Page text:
WASHINGTON — Education experts argued that the Common Core educational standards prove the major obstacle to school choice, a program that could revolutionize K-12 education across the United States, giving parents the best options and giving a hand up to the poor and disabled.
"Now I am going to show you a mythical creature on par with the unicorn and the jackalope — a government program with 100 percent satisfaction," declared Jason Bedrick, a policy analyst for The Cato Institute's Center for Educational Freedom. Bedrick discussed Arizona's Education Savings Accounts (ESA) program, which gives a specific amount of state money to parents for them to use with a variety of educational options. He said such complete satisfaction for a government program is unheard of.
Tim Keller, executive director of the Institute for Justice Arizona Chapter, told the stories of four families whose children benefited from the program. Lexie Weck, for instance, has cerebral palsy, mild mental retardation, and Autism. After the public school refused to send her to a private program, her mother Andrea was able to afford it under the ESA program. "This year, Lexie went rock climbing, she is learning to ride a horse, and she danced with her mom at her mom's wedding," Keller explained.
Education Savings Accounts
Matthew Ladner, senior advisor of Policy and Research at the Foundation for Excellence in Education, explained the Arizona Education Savings Accounts program. "The analogy here is between a rotary telephone and an iPhone." While school voucher programs allow parents to send their kids to multiple schools, ESAs give parents the power to choose from a wide range of education options — from private school, to tutors, to community college courses — even letting them save the extra for college.
"The fact that you can save for future college expenses means that parents are doing the economizing," Ladner explained.
Bedrick pointed out that not every child is eligible for ESAs in Arizona. At first, the program only extended to children with special needs, but it has since been expanded to include kids in failing public schools, adopted children, and military kids.
Helping the Disabled
Since 30 percent who use the program are disabled, Bedrick explained, parents use ESAs for braille and various forms of therapy — speech therapy, swimming therapy, and therapy with horses, which rewires a disabled child's brain so that they can learn to walk.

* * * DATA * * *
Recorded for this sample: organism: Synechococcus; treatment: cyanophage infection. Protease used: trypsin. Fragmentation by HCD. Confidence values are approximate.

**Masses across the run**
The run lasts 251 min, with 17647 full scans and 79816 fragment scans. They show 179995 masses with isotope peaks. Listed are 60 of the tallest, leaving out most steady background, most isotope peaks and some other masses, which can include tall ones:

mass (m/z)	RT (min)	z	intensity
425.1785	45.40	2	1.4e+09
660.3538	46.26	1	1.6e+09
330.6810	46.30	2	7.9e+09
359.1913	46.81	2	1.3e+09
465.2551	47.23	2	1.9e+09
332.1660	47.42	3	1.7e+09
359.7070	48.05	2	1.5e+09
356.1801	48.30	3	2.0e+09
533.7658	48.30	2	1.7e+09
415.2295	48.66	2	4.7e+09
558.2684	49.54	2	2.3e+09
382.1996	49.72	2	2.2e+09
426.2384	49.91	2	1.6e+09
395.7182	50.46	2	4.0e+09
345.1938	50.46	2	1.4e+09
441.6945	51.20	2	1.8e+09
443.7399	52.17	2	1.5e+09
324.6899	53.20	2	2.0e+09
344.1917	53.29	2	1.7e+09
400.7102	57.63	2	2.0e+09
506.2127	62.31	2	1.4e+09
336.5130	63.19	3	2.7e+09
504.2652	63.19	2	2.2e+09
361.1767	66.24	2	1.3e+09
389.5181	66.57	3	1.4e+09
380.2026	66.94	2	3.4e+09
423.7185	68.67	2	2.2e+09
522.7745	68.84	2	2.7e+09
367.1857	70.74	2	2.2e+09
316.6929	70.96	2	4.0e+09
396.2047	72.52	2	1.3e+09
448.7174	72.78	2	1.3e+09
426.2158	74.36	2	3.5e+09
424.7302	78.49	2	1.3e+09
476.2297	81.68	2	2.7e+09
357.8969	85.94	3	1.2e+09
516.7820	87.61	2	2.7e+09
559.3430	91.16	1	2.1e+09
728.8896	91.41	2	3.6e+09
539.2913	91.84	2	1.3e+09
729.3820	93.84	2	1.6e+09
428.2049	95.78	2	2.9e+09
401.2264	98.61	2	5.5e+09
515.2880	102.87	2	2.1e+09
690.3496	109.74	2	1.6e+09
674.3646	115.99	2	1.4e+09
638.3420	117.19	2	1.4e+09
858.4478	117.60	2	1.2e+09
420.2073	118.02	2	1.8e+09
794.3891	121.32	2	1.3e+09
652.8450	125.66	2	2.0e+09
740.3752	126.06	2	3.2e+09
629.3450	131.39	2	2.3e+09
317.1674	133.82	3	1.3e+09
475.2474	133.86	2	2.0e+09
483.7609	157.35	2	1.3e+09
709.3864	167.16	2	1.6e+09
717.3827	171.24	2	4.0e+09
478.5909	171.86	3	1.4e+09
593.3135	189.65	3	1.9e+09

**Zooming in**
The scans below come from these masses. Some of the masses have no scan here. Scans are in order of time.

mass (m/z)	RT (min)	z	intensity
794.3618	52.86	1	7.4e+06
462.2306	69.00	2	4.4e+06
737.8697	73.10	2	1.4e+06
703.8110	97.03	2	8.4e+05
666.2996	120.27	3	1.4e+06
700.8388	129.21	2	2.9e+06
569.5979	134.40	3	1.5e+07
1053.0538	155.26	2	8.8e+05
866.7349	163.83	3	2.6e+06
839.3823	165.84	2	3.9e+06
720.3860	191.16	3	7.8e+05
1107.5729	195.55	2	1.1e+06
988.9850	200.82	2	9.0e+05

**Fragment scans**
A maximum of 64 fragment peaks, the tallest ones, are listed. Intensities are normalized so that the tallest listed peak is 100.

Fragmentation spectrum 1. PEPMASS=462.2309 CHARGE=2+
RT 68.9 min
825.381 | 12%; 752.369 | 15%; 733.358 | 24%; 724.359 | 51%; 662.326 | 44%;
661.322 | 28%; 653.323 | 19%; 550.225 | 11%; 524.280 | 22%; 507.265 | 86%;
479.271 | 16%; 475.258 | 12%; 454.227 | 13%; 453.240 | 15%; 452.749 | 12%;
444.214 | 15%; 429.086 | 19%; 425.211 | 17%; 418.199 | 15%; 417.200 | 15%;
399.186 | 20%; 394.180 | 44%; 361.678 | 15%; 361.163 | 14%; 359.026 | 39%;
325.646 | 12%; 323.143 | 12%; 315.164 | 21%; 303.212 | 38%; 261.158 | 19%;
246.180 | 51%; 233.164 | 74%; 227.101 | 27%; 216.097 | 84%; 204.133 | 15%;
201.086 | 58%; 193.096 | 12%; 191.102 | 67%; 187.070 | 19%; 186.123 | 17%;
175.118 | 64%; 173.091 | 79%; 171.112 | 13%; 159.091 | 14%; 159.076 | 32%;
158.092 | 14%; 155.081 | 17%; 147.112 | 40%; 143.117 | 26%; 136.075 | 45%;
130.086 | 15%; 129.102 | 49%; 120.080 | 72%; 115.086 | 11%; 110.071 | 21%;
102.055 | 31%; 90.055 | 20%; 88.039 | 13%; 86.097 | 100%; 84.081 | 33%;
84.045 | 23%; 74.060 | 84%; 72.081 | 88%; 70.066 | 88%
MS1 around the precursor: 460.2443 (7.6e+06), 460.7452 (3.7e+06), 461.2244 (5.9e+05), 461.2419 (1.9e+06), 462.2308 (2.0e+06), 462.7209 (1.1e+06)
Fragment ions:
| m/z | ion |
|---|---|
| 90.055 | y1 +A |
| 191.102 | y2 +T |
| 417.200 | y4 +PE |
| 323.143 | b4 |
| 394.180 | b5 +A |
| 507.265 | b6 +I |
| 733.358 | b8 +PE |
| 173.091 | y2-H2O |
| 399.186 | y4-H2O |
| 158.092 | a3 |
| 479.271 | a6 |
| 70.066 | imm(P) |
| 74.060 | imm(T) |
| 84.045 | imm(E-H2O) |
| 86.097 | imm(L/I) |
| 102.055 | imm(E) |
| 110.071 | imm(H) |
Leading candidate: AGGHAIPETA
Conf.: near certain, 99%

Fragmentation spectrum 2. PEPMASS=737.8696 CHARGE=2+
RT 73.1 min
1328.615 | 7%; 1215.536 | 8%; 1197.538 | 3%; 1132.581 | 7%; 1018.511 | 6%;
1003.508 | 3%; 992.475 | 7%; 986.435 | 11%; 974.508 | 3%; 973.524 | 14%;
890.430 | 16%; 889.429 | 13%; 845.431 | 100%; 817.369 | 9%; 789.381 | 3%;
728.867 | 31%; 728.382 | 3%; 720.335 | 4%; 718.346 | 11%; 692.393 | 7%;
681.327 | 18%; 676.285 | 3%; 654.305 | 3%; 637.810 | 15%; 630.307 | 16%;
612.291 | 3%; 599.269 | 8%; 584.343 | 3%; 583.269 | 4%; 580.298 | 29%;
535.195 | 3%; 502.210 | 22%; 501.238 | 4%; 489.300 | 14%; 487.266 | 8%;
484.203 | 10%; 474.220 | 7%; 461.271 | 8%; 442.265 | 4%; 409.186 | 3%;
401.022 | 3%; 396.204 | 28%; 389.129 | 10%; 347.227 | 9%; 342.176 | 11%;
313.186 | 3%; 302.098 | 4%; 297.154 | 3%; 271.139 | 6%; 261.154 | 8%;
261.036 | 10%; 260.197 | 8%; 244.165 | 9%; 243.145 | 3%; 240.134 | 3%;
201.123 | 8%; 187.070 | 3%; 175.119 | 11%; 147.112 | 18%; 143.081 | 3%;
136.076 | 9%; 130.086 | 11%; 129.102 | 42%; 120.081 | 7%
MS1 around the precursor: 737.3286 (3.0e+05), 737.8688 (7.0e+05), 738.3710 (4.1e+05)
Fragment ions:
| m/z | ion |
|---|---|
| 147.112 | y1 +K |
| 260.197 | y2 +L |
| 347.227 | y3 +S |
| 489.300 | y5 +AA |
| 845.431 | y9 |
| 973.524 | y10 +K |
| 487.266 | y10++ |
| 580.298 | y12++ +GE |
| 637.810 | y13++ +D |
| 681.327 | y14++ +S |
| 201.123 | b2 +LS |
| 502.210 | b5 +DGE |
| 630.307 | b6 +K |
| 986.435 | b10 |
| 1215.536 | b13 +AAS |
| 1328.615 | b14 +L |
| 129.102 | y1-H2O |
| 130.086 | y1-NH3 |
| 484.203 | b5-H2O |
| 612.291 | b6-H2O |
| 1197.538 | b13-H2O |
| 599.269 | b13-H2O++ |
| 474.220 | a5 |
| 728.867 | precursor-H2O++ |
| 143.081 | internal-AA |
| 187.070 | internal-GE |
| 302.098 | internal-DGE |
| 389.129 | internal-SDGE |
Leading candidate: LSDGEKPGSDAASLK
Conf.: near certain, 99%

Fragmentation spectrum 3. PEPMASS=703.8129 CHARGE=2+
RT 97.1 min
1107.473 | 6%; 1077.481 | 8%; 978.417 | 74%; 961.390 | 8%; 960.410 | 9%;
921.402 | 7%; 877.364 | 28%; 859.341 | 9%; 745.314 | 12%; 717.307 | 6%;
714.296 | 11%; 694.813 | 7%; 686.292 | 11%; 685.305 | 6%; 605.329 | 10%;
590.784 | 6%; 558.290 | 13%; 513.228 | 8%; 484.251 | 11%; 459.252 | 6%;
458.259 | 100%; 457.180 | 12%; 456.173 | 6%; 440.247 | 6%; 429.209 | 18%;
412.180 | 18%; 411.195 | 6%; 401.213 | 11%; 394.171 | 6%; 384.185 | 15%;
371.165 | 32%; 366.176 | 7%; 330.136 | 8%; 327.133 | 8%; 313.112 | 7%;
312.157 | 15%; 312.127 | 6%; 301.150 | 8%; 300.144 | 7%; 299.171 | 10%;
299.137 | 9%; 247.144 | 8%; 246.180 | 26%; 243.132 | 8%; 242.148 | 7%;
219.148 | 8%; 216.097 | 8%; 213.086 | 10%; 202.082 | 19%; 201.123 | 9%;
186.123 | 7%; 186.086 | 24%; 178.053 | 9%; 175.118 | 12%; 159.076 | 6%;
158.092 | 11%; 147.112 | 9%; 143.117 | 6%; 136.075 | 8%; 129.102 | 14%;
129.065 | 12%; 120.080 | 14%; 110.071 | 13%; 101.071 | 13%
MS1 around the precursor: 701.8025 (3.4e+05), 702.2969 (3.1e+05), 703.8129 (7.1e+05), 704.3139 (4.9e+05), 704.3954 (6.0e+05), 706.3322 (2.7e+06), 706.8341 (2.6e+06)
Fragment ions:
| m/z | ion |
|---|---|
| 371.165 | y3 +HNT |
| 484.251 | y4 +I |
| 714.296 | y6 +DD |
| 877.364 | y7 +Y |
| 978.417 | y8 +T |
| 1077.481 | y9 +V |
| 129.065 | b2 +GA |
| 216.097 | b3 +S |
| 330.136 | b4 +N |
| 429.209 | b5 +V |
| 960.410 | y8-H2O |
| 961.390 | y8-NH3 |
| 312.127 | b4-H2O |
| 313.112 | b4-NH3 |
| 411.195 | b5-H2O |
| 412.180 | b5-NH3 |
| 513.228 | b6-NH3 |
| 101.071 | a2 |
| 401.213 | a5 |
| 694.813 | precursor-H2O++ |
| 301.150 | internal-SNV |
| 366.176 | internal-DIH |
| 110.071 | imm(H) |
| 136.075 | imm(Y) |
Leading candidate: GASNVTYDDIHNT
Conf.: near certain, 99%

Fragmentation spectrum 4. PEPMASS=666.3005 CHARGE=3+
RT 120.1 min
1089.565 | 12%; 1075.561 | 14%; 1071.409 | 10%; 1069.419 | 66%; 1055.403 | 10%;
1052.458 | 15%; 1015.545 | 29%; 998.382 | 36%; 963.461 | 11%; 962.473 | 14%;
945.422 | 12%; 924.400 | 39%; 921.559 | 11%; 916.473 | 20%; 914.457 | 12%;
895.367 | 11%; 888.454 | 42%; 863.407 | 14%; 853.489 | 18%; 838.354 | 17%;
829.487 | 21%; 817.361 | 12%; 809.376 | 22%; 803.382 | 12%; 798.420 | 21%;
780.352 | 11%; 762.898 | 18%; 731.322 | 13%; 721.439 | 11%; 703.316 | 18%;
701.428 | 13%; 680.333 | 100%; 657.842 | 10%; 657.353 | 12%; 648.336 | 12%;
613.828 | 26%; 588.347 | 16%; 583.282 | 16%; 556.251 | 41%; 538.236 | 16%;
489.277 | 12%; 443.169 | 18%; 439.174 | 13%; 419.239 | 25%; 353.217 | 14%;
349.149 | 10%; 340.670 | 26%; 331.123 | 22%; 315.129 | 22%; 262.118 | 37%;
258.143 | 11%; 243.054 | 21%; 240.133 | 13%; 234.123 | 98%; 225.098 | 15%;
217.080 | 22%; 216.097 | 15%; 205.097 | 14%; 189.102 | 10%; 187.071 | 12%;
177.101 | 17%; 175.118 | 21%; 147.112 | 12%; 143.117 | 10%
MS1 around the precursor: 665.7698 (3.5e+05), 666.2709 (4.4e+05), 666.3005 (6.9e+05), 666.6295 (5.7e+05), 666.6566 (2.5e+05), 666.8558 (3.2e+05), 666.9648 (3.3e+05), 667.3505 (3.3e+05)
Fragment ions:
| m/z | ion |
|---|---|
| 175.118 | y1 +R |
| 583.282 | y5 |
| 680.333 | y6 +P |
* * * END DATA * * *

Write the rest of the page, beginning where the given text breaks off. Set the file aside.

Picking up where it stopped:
Keller told the story of Austin Fox, a child with Asperger's Syndrome, who struggled with a 2.0 GPA in a traditional school. The ESA program helped him switch schools. Although he was an atheist, he chose Bios Christian Academy for its student-friendly programs. He ended up scoring in the 90th percentile on the SAT and ACT, and he was offered a full ride to pursue software engineering. Since his parents saved $20,000 in ESAs for college, if he takes the full ride, that money will return to the state.
Helping the Poor
While everyone who used the ESA program was satisfied, it seemed to help the poor the most. "The lowest income families were least satisfied with their previous public school," Bedrick noted, but now they are "the most satisfied with the education savings accounts." 89 percent of poorer families reported that they were "very satisfied," while only 71 percent of the entire group said so.
Bedrick explained that parents have the option to spend more than the ESAs on their children, but most did not outspend the program by much. 24 percent did not spend any more than the ESAs, while 74 percent spent less than $1,000 more. Only 3 percent spent more than $1,000 more than the ESAs offered, and Bedrick said most of them were disabled.
Expanding the Program
"There are several bills this session to expand the program for low to moderate income families," Keller said. He did not comment on the likelihood of the bills passing, but Ladner admitted that "the vast majority of the Arizona public still does not know this program exists."
If the program was larger, Bedrick reported, recipients said they would spend the extra money on educational therapy (70 percent), private tutoring (59 percent), private schools (35 percent), and to save money for college (30 percent).
"We're really just scratching the surface here in Arizona," Ladner declared. If the education system was restructured so that parents had to choose how to educate their children, "you would see a lot more customization, schools catering to parents," and a higher quality education at a lower price.
The Common Core Roadblock
When asked about the biggest obstacle to ESA, Bedrick declared that Common Core was "the big roadblock," because it reverses this dynamic innovation.
"We are on the cusp of revolutionary change where we are going to be able to tailor education to the individual needs of individual children," Bedrick declared. "It doesn't make any sense whatsoever at this point in time to say what we really need to do is have one uniform standard for every child." He admitted that parents make mistakes, but argued "it would be a much bigger mistake to put all kids into one box."